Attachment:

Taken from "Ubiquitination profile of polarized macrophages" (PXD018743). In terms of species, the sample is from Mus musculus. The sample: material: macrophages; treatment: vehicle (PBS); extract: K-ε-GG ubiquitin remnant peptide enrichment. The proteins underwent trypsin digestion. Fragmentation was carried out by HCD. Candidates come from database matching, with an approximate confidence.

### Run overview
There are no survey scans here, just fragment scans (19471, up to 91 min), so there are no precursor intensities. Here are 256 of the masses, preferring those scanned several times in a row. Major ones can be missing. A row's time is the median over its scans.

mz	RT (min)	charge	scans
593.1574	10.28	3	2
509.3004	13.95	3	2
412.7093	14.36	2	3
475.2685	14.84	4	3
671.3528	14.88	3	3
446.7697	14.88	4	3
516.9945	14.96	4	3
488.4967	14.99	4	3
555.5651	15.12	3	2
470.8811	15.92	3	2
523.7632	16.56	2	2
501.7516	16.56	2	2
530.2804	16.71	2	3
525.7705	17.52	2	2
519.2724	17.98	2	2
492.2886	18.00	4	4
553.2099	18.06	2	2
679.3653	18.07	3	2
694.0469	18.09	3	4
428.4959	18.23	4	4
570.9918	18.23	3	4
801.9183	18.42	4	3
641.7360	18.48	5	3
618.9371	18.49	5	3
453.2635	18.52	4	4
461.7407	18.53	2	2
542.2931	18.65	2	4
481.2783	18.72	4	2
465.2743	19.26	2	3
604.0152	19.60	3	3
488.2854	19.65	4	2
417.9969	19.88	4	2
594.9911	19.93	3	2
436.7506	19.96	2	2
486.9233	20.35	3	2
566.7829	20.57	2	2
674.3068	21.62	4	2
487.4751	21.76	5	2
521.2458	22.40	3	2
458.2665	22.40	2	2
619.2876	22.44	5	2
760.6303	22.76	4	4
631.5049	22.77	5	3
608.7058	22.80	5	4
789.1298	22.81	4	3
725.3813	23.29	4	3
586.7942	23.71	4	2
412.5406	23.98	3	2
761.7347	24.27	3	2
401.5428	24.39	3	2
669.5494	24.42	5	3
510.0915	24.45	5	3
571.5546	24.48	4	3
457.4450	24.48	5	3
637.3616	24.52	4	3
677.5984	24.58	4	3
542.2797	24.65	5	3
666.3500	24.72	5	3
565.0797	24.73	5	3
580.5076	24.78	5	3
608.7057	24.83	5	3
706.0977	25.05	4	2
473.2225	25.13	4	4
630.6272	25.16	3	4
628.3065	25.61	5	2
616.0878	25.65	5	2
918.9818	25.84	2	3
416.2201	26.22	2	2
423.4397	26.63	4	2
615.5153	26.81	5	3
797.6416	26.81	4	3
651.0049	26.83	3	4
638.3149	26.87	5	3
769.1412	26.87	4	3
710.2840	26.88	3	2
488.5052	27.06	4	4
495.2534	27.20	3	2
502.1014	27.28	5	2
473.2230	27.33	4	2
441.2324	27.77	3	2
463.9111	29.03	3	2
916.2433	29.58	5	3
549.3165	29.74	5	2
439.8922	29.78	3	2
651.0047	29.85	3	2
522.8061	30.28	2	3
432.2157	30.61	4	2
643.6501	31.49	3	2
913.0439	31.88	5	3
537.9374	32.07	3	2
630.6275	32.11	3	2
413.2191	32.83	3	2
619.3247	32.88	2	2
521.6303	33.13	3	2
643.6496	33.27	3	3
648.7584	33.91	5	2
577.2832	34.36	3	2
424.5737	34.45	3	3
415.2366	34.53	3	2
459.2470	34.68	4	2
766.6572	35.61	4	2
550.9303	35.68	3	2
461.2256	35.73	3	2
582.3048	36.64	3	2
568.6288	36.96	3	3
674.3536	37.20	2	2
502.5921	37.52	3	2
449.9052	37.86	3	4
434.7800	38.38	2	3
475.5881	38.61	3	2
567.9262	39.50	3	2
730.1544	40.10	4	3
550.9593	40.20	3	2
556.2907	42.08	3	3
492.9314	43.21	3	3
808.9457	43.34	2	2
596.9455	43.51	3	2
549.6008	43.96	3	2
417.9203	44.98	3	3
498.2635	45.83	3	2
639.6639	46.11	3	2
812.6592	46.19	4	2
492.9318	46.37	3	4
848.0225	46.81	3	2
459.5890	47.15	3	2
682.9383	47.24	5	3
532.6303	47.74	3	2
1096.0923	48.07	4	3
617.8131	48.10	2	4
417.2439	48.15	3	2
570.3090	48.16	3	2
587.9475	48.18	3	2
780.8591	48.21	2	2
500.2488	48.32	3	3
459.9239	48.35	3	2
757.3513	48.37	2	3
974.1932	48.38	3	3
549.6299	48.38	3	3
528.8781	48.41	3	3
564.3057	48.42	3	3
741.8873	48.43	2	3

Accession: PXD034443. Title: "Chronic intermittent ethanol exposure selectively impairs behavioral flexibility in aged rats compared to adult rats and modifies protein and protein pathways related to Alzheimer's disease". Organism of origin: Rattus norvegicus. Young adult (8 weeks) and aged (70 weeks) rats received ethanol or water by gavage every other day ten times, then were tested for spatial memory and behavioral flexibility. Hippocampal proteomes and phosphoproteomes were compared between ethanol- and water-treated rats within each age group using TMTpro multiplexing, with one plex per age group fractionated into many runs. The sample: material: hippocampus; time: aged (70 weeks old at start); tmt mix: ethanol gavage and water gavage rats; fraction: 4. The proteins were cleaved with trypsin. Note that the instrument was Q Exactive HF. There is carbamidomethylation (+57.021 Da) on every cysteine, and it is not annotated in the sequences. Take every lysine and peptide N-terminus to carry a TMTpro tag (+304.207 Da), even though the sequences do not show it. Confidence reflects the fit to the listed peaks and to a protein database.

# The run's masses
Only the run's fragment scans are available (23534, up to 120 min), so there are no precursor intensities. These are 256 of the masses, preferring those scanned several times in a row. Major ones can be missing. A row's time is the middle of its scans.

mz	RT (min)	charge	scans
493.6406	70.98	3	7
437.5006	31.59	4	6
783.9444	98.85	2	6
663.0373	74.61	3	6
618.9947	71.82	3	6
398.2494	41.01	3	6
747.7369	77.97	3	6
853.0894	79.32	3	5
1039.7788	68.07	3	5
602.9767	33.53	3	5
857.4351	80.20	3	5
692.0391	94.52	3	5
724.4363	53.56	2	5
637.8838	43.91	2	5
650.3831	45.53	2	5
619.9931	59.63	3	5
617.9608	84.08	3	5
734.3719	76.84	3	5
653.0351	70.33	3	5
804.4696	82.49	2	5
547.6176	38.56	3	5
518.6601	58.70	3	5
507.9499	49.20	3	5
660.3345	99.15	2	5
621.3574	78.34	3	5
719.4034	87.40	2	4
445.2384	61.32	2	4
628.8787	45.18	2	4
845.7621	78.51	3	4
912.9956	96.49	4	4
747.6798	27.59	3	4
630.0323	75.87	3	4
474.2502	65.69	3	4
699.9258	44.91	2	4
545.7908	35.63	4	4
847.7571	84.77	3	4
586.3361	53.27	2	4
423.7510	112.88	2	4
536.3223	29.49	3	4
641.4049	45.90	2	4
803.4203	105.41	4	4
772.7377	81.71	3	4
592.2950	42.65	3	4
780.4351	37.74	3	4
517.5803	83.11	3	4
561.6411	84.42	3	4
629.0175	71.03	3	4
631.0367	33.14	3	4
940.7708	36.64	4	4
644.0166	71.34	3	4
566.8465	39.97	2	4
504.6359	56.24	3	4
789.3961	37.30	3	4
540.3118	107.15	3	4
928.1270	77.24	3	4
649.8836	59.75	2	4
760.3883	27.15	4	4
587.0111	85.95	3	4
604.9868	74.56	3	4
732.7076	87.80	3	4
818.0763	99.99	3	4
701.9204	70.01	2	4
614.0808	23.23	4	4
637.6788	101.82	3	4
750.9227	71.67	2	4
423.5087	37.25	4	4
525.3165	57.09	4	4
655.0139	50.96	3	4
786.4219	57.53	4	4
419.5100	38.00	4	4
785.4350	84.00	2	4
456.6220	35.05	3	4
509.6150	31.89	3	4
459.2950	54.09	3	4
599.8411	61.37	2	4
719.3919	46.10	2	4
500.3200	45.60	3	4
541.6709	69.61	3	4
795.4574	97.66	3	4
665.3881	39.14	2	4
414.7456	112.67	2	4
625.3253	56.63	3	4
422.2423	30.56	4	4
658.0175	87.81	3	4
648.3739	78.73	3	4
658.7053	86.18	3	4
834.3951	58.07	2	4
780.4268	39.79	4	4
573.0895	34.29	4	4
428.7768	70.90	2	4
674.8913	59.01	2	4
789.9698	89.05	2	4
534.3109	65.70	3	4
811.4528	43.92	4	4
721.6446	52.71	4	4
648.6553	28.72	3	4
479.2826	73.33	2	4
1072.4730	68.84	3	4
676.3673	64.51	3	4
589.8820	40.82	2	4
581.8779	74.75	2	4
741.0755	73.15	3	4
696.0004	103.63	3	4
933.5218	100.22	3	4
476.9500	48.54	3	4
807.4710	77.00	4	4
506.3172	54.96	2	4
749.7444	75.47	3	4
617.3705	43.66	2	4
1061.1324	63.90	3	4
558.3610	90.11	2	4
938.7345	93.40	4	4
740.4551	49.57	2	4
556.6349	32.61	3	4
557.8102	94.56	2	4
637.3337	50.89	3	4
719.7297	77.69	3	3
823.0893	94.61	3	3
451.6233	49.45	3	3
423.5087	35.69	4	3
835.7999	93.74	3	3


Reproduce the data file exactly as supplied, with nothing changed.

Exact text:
Taken from "Ubiquitination profile of polarized macrophages" (PXD018743). In terms of species, the sample is from Mus musculus. The sample: material: macrophages; treatment: vehicle (PBS); extract: K-ε-GG ubiquitin remnant peptide enrichment. The proteins underwent trypsin digestion. Fragmentation was carried out by HCD. Candidates come from database matching, with an approximate confidence.

### Run overview
There are no survey scans here, just fragment scans (19471, up to 91 min), so there are no precursor intensities. Here are 256 of the masses, preferring those scanned several times in a row. Major ones can be missing. A row's time is the median over its scans.

mz	RT (min)	charge	scans
593.1574	10.28	3	2
509.3004	13.95	3	2
412.7093	14.36	2	3
475.2685	14.84	4	3
671.3528	14.88	3	3
446.7697	14.88	4	3
516.9945	14.96	4	3
488.4967	14.99	4	3
555.5651	15.12	3	2
470.8811	15.92	3	2
523.7632	16.56	2	2
501.7516	16.56	2	2
530.2804	16.71	2	3
525.7705	17.52	2	2
519.2724	17.98	2	2
492.2886	18.00	4	4
553.2099	18.06	2	2
679.3653	18.07	3	2
694.0469	18.09	3	4
428.4959	18.23	4	4
570.9918	18.23	3	4
801.9183	18.42	4	3
641.7360	18.48	5	3
618.9371	18.49	5	3
453.2635	18.52	4	4
461.7407	18.53	2	2
542.2931	18.65	2	4
481.2783	18.72	4	2
465.2743	19.26	2	3
604.0152	19.60	3	3
488.2854	19.65	4	2
417.9969	19.88	4	2
594.9911	19.93	3	2
436.7506	19.96	2	2
486.9233	20.35	3	2
566.7829	20.57	2	2
674.3068	21.62	4	2
487.4751	21.76	5	2
521.2458	22.40	3	2
458.2665	22.40	2	2
619.2876	22.44	5	2
760.6303	22.76	4	4
631.5049	22.77	5	3
608.7058	22.80	5	4
789.1298	22.81	4	3
725.3813	23.29	4	3
586.7942	23.71	4	2
412.5406	23.98	3	2
761.7347	24.27	3	2
401.5428	24.39	3	2
669.5494	24.42	5	3
510.0915	24.45	5	3
571.5546	24.48	4	3
457.4450	24.48	5	3
637.3616	24.52	4	3
677.5984	24.58	4	3
542.2797	24.65	5	3
666.3500	24.72	5	3
565.0797	24.73	5	3
580.5076	24.78	5	3
608.7057	24.83	5	3
706.0977	25.05	4	2
473.2225	25.13	4	4
630.6272	25.16	3	4
628.3065	25.61	5	2
616.0878	25.65	5	2
918.9818	25.84	2	3
416.2201	26.22	2	2
423.4397	26.63	4	2
615.5153	26.81	5	3
797.6416	26.81	4	3
651.0049	26.83	3	4
638.3149	26.87	5	3
769.1412	26.87	4	3
710.2840	26.88	3	2
488.5052	27.06	4	4
495.2534	27.20	3	2
502.1014	27.28	5	2
473.2230	27.33	4	2
441.2324	27.77	3	2
463.9111	29.03	3	2
916.2433	29.58	5	3
549.3165	29.74	5	2
439.8922	29.78	3	2
651.0047	29.85	3	2
522.8061	30.28	2	3
432.2157	30.61	4	2
643.6501	31.49	3	2
913.0439	31.88	5	3
537.9374	32.07	3	2
630.6275	32.11	3	2
413.2191	32.83	3	2
619.3247	32.88	2	2
521.6303	33.13	3	2
643.6496	33.27	3	3
648.7584	33.91	5	2
577.2832	34.36	3	2
424.5737	34.45	3	3
415.2366	34.53	3	2
459.2470	34.68	4	2
766.6572	35.61	4	2
550.9303	35.68	3	2
461.2256	35.73	3	2
582.3048	36.64	3	2
568.6288	36.96	3	3
674.3536	37.20	2	2
502.5921	37.52	3	2
449.9052	37.86	3	4
434.7800	38.38	2	3
475.5881	38.61	3	2
567.9262	39.50	3	2
730.1544	40.10	4	3
550.9593	40.20	3	2
556.2907	42.08	3	3
492.9314	43.21	3	3
808.9457	43.34	2	2
596.9455	43.51	3	2
549.6008	43.96	3	2
417.9203	44.98	3	3
498.2635	45.83	3	2
639.6639	46.11	3	2
812.6592	46.19	4	2
492.9318	46.37	3	4
848.0225	46.81	3	2
459.5890	47.15	3	2
682.9383	47.24	5	3
532.6303	47.74	3	2
1096.0923	48.07	4	3
617.8131	48.10	2	4
417.2439	48.15	3	2
570.3090	48.16	3	2
587.9475	48.18	3	2
780.8591	48.21	2	2
500.2488	48.32	3	3
459.9239	48.35	3	2
757.3513	48.37	2	3
974.1932	48.38	3	3
549.6299	48.38	3	3
528.8781	48.41	3	3
564.3057	48.42	3	3
741.8873	48.43	2	3

Accession: PXD034443. Title: "Chronic intermittent ethanol exposure selectively impairs behavioral flexibility in aged rats compared to adult rats and modifies protein and protein pathways related to Alzheimer's disease". Organism of origin: Rattus norvegicus. Young adult (8 weeks) and aged (70 weeks) rats received ethanol or water by gavage every other day ten times, then were tested for spatial memory and behavioral flexibility. Hippocampal proteomes and phosphoproteomes were compared between ethanol- and water-treated rats within each age group using TMTpro multiplexing, with one plex per age group fractionated into many runs. The sample: material: hippocampus; time: aged (70 weeks old at start); tmt mix: ethanol gavage and water gavage rats; fraction: 4. The proteins were cleaved with trypsin. Note that the instrument was Q Exactive HF. There is carbamidomethylation (+57.021 Da) on every cysteine, and it is not annotated in the sequences. Take every lysine and peptide N-terminus to carry a TMTpro tag (+304.207 Da), even though the sequences do not show it. Confidence reflects the fit to the listed peaks and to a protein database.

# The run's masses
Only the run's fragment scans are available (23534, up to 120 min), so there are no precursor intensities. These are 256 of the masses, preferring those scanned several times in a row. Major ones can be missing. A row's time is the middle of its scans.

mz	RT (min)	charge	scans
493.6406	70.98	3	7
437.5006	31.59	4	6
783.9444	98.85	2	6
663.0373	74.61	3	6
618.9947	71.82	3	6
398.2494	41.01	3	6
747.7369	77.97	3	6
853.0894	79.32	3	5
1039.7788	68.07	3	5
602.9767	33.53	3	5
857.4351	80.20	3	5
692.0391	94.52	3	5
724.4363	53.56	2	5
637.8838	43.91	2	5
650.3831	45.53	2	5
619.9931	59.63	3	5
617.9608	84.08	3	5
734.3719	76.84	3	5
653.0351	70.33	3	5
804.4696	82.49	2	5
547.6176	38.56	3	5
518.6601	58.70	3	5
507.9499	49.20	3	5
660.3345	99.15	2	5
621.3574	78.34	3	5
719.4034	87.40	2	4
445.2384	61.32	2	4
628.8787	45.18	2	4
845.7621	78.51	3	4
912.9956	96.49	4	4
747.6798	27.59	3	4
630.0323	75.87	3	4
474.2502	65.69	3	4
699.9258	44.91	2	4
545.7908	35.63	4	4
847.7571	84.77	3	4
586.3361	53.27	2	4
423.7510	112.88	2	4
536.3223	29.49	3	4
641.4049	45.90	2	4
803.4203	105.41	4	4
772.7377	81.71	3	4
592.2950	42.65	3	4
780.4351	37.74	3	4
517.5803	83.11	3	4
561.6411	84.42	3	4
629.0175	71.03	3	4
631.0367	33.14	3	4
940.7708	36.64	4	4
644.0166	71.34	3	4
566.8465	39.97	2	4
504.6359	56.24	3	4
789.3961	37.30	3	4
540.3118	107.15	3	4
928.1270	77.24	3	4
649.8836	59.75	2	4
760.3883	27.15	4	4
587.0111	85.95	3	4
604.9868	74.56	3	4
732.7076	87.80	3	4
818.0763	99.99	3	4
701.9204	70.01	2	4
614.0808	23.23	4	4
637.6788	101.82	3	4
750.9227	71.67	2	4
423.5087	37.25	4	4
525.3165	57.09	4	4
655.0139	50.96	3	4
786.4219	57.53	4	4
419.5100	38.00	4	4
785.4350	84.00	2	4
456.6220	35.05	3	4
509.6150	31.89	3	4
459.2950	54.09	3	4
599.8411	61.37	2	4
719.3919	46.10	2	4
500.3200	45.60	3	4
541.6709	69.61	3	4
795.4574	97.66	3	4
665.3881	39.14	2	4
414.7456	112.67	2	4
625.3253	56.63	3	4
422.2423	30.56	4	4
658.0175	87.81	3	4
648.3739	78.73	3	4
658.7053	86.18	3	4
834.3951	58.07	2	4
780.4268	39.79	4	4
573.0895	34.29	4	4
428.7768	70.90	2	4
674.8913	59.01	2	4
789.9698	89.05	2	4
534.3109	65.70	3	4
811.4528	43.92	4	4
721.6446	52.71	4	4
648.6553	28.72	3	4
479.2826	73.33	2	4
1072.4730	68.84	3	4
676.3673	64.51	3	4
589.8820	40.82	2	4
581.8779	74.75	2	4
741.0755	73.15	3	4
696.0004	103.63	3	4
933.5218	100.22	3	4
476.9500	48.54	3	4
807.4710	77.00	4	4
506.3172	54.96	2	4
749.7444	75.47	3	4
617.3705	43.66	2	4
1061.1324	63.90	3	4
558.3610	90.11	2	4
938.7345	93.40	4	4
740.4551	49.57	2	4
556.6349	32.61	3	4
557.8102	94.56	2	4
637.3337	50.89	3	4
719.7297	77.69	3	3
823.0893	94.61	3	3
451.6233	49.45	3	3
423.5087	35.69	4	3
835.7999	93.74	3	3